Herniated disc diagnosis begins with a complete history and physical exam. The doctor will ask questions about symptoms and how the problem is affecting daily activities. Questions about pain location and whether there is numbness or weakness in the legs. The doctor will also want to know what positions or activities make symptoms worse or better.

Then the doctor physically examines to determine which back movements cause pain or other symptoms. Skin sensation, muscle strength, and reflexes are also tested.

X-rays are of minor help in diagnosing a herniated disc. The discs don’t show up on X-rays. However, doctors can tell if the space between the vertebrae is smaller than normal. This can be an indication that wear and tear on one or more discs is causing problems. Many peoples’ X-rays show degeneration of the discs due to normal aging. The question is whether there is more than normal degeneration due to work-related activities.

A CT scan may be ordered, a detailed X-ray that lets doctors see slices of the body’s tissue. The image can show if a herniated disc is putting pressure on a spinal nerve.

Doctors may combine the CT scan with myelography. To do this, a special dye is injected into the space around the spinal canal, called the subarachnoid space. When the CT scan is performed, the dye highlights the spinal cord and nerves. The dye can improve the accuracy of a standard CT scan for diagnosing a herniated disc.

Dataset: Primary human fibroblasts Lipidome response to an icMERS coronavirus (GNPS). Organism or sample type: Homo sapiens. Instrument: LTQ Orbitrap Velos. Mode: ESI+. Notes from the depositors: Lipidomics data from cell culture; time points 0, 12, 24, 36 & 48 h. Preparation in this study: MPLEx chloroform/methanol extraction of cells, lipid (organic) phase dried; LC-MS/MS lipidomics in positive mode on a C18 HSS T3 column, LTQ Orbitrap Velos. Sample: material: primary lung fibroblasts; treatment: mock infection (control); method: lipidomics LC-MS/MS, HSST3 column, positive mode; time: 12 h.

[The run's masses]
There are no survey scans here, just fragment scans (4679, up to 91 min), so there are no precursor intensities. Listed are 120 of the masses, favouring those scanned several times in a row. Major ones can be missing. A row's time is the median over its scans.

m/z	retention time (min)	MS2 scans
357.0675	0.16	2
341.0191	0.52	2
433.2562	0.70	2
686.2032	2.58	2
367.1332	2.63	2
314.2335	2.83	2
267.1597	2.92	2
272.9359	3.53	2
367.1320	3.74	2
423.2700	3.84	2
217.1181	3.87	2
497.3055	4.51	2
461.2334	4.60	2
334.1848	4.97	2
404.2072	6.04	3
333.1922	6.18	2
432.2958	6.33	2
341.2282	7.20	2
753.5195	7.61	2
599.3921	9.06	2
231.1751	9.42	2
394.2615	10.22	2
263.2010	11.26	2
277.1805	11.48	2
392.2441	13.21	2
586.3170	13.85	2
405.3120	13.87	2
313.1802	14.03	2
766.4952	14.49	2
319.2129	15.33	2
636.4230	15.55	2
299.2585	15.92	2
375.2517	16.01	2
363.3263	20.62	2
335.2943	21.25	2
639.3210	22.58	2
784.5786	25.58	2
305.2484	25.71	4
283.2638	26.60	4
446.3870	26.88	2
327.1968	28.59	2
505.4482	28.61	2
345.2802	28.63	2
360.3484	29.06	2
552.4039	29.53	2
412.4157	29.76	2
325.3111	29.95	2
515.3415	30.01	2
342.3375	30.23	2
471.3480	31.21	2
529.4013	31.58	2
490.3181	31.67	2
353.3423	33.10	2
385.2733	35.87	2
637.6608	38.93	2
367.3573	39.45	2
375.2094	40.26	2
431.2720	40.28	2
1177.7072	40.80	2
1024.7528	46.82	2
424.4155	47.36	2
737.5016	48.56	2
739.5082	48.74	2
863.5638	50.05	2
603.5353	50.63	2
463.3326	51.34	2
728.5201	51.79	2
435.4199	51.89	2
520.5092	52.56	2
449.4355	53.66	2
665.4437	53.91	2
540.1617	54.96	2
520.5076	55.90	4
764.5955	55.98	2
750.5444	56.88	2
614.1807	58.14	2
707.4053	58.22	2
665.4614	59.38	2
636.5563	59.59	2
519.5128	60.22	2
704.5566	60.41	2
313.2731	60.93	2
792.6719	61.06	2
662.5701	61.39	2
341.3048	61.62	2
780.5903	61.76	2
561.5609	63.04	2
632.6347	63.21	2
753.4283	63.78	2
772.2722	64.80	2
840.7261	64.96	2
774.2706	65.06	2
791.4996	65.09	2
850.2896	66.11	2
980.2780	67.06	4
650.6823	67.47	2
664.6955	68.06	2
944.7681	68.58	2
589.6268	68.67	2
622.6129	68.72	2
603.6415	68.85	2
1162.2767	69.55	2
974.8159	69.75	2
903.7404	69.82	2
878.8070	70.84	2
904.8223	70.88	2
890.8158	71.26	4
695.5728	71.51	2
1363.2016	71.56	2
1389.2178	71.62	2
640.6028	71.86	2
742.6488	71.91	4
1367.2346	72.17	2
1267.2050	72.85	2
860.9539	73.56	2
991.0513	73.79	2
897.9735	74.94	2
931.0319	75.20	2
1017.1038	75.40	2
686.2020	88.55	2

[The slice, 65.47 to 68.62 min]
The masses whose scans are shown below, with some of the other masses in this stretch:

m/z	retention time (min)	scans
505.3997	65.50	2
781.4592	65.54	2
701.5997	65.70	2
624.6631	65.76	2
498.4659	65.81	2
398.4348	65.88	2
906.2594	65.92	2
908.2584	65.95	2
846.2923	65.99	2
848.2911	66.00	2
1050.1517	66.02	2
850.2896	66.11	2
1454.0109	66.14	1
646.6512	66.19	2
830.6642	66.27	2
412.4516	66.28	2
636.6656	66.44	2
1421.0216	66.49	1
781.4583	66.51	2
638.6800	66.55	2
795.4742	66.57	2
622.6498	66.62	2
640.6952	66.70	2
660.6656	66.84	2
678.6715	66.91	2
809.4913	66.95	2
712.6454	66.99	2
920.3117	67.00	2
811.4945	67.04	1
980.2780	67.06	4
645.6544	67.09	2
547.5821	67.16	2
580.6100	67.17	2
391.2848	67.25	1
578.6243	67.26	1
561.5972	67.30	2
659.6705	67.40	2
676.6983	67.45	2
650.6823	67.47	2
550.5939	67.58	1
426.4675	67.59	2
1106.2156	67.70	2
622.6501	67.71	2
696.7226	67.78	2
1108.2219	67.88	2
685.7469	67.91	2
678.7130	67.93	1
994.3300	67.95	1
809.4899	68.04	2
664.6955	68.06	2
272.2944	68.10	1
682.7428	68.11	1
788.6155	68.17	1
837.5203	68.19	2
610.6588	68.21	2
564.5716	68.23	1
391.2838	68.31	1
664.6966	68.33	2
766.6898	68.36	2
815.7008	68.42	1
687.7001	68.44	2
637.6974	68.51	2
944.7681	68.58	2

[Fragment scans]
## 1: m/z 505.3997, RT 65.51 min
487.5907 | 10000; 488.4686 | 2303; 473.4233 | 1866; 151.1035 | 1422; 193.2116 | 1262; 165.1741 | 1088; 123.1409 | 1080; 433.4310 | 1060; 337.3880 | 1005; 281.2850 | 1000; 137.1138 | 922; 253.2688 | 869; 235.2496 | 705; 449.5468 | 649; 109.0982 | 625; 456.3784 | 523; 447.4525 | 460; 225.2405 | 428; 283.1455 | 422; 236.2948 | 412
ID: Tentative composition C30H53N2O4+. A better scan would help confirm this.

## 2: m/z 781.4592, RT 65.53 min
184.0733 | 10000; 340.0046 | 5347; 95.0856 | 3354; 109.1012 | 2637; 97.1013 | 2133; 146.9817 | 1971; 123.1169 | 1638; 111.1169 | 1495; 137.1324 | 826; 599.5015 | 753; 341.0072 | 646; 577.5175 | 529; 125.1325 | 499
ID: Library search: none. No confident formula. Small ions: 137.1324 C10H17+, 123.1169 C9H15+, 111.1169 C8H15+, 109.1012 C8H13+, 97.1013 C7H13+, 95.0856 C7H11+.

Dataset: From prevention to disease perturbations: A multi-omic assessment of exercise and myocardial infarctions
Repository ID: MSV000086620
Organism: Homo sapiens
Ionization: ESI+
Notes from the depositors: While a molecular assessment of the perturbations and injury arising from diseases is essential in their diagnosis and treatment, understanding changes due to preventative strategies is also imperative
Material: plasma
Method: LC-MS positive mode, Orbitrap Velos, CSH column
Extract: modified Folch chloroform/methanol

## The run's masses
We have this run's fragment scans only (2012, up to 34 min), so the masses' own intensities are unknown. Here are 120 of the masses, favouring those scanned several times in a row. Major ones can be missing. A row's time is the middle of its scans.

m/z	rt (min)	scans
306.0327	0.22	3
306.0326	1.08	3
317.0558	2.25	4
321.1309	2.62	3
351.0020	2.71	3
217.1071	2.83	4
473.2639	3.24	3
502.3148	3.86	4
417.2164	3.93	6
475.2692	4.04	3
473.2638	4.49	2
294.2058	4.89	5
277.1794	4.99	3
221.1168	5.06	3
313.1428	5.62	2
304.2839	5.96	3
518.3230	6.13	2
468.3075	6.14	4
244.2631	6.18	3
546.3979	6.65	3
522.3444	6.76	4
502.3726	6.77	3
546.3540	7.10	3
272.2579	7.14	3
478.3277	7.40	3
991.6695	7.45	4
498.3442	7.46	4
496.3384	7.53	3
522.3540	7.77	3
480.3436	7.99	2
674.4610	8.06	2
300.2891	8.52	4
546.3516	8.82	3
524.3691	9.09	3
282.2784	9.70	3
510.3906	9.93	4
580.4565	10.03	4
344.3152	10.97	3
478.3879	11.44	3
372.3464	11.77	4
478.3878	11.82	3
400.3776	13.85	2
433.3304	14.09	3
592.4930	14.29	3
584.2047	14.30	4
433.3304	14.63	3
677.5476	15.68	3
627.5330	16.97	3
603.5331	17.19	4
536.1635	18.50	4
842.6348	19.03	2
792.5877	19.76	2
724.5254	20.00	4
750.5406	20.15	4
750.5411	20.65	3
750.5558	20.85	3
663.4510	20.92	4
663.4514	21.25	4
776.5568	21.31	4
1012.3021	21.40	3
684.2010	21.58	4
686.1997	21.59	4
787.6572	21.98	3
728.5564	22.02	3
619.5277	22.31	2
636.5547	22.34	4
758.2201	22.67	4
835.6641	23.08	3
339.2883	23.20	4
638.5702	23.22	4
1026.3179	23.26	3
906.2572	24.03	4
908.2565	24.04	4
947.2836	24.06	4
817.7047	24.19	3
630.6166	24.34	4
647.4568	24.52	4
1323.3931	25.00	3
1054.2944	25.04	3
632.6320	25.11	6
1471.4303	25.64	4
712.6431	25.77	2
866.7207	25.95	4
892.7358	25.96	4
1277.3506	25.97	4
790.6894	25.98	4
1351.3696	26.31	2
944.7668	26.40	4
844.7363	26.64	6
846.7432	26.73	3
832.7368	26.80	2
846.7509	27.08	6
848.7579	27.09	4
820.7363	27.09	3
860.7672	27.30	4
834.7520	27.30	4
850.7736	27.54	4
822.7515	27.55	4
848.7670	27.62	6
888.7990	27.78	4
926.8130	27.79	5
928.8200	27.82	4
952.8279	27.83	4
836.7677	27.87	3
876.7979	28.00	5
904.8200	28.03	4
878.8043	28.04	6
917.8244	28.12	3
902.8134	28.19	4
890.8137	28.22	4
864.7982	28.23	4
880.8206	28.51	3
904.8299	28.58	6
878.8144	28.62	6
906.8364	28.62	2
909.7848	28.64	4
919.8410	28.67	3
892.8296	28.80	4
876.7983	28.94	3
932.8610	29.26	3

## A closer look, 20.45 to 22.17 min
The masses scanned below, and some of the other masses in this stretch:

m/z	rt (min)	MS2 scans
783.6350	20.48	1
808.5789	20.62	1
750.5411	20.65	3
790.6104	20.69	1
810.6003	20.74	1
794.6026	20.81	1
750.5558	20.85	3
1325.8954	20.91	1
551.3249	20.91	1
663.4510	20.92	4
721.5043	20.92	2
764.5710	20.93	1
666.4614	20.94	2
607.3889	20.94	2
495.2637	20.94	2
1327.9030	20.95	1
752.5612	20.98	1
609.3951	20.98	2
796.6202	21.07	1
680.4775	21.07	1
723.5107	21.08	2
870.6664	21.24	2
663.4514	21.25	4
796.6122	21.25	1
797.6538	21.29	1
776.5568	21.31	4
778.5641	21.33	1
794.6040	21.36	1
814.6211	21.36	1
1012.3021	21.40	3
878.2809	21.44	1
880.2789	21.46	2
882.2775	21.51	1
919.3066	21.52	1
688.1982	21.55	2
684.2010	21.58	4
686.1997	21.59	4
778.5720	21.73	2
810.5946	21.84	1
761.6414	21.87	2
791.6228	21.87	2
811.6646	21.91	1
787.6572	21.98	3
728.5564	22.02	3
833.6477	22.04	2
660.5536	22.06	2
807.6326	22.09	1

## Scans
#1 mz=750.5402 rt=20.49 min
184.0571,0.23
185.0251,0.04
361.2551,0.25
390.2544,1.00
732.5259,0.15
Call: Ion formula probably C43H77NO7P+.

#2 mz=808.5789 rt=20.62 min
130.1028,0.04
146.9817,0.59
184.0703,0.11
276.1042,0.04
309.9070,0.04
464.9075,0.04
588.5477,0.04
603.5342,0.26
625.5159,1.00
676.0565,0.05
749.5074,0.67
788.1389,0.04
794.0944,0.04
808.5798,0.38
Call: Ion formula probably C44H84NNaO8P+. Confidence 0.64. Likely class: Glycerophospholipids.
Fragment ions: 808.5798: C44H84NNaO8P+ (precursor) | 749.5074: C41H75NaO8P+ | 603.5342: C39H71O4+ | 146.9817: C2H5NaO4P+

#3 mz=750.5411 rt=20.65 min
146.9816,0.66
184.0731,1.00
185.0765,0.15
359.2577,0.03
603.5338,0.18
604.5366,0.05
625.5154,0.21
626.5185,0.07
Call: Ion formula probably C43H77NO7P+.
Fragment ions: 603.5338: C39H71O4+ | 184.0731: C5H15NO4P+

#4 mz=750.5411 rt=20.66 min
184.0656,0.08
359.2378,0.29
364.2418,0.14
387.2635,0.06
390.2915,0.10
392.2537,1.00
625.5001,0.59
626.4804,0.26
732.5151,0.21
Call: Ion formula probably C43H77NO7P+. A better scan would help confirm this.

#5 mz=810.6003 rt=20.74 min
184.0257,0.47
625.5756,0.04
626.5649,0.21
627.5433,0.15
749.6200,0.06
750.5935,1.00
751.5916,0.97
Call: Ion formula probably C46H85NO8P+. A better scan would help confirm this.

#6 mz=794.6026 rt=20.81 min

Finally, if disc herniation is suspected, the doctor may order magnetic resonance imaging (MRI). The MRI machine uses magnetic waves rather than X-rays to show the soft tissues of the body. It gives a clear picture of the discs and whether a herniation is present. Like the CT scan, this machine creates pictures that look like slices of the area your doctor is interested in. The test does not require special dye or a needle.

Doctors sometimes order a specialized X-ray test called discography. In this test, dye is injected into one or more discs. The dye is seen on X-ray and can give some information about the health of one or more discs. This test may be used when surgery is being considered to determine which disc is causing problems.

Doctors may also order electrical tests to locate more precisely which spinal nerve is being squeezed. Several tests are available to see how well the nerves are functioning, including the electromyography (EMG) test. This test measures how long it takes a muscle to work once a nerve signals it to move. The time it takes will be slower if a herniated disc has put pressure on a spinal nerve.

McCormick Law Office in Milwaukee, Wisconsin.